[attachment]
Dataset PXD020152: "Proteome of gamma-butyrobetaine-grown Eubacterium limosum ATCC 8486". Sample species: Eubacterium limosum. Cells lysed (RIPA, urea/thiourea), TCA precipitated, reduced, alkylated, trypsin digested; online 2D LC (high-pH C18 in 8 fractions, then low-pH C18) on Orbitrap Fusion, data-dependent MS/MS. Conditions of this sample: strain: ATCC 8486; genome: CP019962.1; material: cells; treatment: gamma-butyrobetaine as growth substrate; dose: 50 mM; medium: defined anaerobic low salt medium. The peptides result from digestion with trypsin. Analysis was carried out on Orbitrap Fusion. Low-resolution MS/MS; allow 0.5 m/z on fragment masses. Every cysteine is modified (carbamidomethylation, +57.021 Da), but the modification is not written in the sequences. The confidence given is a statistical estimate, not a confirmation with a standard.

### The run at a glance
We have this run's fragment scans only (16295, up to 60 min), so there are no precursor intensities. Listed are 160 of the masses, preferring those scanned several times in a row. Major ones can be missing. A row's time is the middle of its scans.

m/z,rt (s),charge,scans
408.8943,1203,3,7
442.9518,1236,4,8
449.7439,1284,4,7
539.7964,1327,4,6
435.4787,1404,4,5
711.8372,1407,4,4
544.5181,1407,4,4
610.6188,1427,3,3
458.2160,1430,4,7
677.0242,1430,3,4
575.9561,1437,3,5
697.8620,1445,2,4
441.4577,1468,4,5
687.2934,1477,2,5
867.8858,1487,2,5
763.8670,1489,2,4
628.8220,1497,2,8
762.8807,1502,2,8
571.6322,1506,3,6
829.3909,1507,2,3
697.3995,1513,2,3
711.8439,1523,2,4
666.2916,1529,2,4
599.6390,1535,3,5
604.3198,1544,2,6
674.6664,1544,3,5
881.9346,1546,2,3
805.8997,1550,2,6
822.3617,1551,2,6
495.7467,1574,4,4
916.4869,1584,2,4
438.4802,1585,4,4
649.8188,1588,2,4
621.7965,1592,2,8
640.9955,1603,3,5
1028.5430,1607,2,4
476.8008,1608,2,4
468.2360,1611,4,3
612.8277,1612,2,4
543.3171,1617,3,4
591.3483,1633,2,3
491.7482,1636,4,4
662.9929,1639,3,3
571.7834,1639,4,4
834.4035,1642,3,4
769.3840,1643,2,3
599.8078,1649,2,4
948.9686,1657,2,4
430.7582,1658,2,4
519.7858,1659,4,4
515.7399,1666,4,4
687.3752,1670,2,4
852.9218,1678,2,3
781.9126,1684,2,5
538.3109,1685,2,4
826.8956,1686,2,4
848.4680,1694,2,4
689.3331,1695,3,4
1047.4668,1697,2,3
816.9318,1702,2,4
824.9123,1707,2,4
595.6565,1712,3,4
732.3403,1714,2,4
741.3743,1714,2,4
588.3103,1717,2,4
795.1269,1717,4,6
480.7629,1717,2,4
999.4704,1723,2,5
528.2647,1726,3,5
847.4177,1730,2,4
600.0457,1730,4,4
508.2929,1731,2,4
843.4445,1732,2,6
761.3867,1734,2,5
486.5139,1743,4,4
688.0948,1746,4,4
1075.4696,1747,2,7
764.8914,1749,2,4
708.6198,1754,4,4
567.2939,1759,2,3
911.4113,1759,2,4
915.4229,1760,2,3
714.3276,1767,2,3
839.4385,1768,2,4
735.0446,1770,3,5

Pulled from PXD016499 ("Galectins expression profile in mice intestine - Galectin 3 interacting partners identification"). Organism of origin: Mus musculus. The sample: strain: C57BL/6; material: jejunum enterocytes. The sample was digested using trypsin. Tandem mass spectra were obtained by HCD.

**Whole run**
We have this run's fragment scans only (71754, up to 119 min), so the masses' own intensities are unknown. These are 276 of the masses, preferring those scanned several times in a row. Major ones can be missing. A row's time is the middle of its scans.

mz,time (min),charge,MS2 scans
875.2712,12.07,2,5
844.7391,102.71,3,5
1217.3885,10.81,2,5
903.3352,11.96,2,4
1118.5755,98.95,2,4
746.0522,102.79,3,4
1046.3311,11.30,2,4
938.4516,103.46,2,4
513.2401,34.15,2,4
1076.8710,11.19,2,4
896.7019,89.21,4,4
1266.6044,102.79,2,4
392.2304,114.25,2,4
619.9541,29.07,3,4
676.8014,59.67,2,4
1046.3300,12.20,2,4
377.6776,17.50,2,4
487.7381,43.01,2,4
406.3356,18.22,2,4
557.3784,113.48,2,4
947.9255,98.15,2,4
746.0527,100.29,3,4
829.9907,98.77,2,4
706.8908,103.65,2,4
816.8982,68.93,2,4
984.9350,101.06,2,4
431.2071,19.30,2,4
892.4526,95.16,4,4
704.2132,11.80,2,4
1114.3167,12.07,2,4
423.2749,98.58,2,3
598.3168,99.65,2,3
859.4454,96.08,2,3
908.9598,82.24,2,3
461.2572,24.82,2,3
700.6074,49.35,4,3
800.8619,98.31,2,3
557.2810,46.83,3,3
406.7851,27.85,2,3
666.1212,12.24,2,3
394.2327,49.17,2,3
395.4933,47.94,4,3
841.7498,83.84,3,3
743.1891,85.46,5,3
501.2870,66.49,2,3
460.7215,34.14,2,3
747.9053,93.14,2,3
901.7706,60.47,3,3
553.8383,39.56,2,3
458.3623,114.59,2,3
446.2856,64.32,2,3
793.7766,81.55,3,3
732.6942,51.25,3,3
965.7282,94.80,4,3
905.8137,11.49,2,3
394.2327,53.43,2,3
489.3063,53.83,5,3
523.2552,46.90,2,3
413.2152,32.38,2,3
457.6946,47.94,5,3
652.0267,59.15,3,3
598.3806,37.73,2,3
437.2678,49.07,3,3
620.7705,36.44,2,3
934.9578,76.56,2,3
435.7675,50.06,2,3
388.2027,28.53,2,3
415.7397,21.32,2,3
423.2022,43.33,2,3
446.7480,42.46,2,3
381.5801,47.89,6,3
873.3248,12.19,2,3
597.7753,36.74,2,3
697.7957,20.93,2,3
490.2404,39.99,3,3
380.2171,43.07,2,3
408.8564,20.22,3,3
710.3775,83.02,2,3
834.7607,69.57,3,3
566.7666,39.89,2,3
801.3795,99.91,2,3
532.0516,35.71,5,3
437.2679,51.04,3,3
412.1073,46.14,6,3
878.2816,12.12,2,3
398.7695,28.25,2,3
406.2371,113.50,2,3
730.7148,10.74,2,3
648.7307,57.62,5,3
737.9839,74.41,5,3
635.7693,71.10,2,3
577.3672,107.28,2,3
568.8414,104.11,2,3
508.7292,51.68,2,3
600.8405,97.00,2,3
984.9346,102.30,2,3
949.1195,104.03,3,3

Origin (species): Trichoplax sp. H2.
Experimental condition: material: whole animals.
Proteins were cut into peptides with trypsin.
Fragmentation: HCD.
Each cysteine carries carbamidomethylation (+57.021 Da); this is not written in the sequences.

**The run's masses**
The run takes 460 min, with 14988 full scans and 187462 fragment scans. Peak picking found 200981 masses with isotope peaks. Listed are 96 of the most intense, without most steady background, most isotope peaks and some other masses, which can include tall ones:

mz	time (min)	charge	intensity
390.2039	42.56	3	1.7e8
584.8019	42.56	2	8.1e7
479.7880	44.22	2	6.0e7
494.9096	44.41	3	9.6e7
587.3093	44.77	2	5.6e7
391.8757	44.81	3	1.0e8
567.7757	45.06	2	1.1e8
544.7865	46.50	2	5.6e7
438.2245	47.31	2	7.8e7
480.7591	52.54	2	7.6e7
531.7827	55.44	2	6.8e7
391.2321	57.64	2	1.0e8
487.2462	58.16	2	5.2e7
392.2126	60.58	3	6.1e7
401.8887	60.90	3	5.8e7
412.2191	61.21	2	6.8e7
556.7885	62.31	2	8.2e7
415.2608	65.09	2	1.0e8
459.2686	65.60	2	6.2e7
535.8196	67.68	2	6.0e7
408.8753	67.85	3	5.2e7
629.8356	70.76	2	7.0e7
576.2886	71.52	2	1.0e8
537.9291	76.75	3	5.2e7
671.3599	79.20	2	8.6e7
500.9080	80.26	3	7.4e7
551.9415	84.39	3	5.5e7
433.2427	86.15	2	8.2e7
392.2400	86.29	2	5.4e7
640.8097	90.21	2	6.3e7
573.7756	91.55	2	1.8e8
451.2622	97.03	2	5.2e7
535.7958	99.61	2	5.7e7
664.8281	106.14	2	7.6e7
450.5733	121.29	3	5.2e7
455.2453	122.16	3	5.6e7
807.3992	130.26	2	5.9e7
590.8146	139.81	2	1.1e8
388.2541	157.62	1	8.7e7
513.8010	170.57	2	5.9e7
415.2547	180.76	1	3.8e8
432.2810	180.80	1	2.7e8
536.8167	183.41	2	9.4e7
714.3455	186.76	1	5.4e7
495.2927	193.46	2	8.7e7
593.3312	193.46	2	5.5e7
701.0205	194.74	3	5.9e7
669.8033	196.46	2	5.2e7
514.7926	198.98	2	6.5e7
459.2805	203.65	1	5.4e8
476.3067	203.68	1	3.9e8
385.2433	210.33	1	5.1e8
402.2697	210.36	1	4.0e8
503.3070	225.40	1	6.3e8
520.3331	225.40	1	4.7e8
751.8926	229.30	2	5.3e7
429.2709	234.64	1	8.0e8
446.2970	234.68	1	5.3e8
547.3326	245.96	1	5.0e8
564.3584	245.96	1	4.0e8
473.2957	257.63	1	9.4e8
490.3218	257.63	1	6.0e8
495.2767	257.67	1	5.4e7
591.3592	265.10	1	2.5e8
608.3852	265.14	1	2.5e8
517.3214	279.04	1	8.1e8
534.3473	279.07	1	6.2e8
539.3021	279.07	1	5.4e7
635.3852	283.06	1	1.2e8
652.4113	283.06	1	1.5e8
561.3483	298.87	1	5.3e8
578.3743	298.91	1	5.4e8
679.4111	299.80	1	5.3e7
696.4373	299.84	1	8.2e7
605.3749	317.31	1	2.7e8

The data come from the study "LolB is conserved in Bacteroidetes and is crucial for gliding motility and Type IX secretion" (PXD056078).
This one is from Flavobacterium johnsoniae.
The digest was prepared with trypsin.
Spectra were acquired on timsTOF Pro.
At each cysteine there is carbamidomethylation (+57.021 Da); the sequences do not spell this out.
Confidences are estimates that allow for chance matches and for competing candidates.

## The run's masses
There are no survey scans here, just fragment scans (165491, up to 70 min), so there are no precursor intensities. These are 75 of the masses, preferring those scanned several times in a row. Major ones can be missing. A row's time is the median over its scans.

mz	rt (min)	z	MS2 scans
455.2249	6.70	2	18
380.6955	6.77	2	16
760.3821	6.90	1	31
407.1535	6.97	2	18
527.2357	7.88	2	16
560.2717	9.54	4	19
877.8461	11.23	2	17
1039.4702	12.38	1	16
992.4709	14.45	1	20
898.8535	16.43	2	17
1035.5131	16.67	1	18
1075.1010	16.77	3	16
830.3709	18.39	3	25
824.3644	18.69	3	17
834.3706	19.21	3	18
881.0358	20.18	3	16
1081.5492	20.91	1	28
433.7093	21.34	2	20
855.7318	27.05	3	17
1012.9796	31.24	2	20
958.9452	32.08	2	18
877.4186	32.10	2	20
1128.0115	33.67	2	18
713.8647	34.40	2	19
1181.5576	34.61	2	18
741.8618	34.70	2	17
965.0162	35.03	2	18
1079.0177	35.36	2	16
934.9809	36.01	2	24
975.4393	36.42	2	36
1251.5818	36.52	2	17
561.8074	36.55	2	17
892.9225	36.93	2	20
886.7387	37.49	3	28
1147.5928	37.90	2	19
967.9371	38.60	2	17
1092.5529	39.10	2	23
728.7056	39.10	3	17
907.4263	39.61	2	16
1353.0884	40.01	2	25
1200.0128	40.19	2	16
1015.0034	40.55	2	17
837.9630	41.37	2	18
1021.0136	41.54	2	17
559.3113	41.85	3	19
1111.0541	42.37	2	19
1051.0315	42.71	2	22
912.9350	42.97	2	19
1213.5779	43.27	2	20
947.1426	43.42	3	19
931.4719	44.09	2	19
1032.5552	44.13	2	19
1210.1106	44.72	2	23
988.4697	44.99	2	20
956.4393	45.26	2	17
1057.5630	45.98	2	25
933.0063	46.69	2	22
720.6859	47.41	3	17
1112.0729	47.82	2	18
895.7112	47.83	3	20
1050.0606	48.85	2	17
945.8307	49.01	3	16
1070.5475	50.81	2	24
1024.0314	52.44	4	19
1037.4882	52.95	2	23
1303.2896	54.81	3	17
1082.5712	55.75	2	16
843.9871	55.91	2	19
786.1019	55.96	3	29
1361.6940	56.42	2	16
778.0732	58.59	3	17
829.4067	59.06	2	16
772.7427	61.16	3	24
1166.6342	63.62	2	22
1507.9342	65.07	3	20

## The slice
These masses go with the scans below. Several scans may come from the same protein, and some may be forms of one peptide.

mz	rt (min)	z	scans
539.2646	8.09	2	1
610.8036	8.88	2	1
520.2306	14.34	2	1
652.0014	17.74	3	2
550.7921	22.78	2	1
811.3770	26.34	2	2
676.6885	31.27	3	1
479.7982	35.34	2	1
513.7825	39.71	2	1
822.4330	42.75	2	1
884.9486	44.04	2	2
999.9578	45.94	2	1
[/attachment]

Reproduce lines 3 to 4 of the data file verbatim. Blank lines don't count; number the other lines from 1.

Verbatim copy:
We have this run's fragment scans only (16295, up to 60 min), so there are no precursor intensities. Listed are 160 of the masses, preferring those scanned several times in a row. Major ones can be missing. A row's time is the middle of its scans.

m/z,rt (s),charge,scans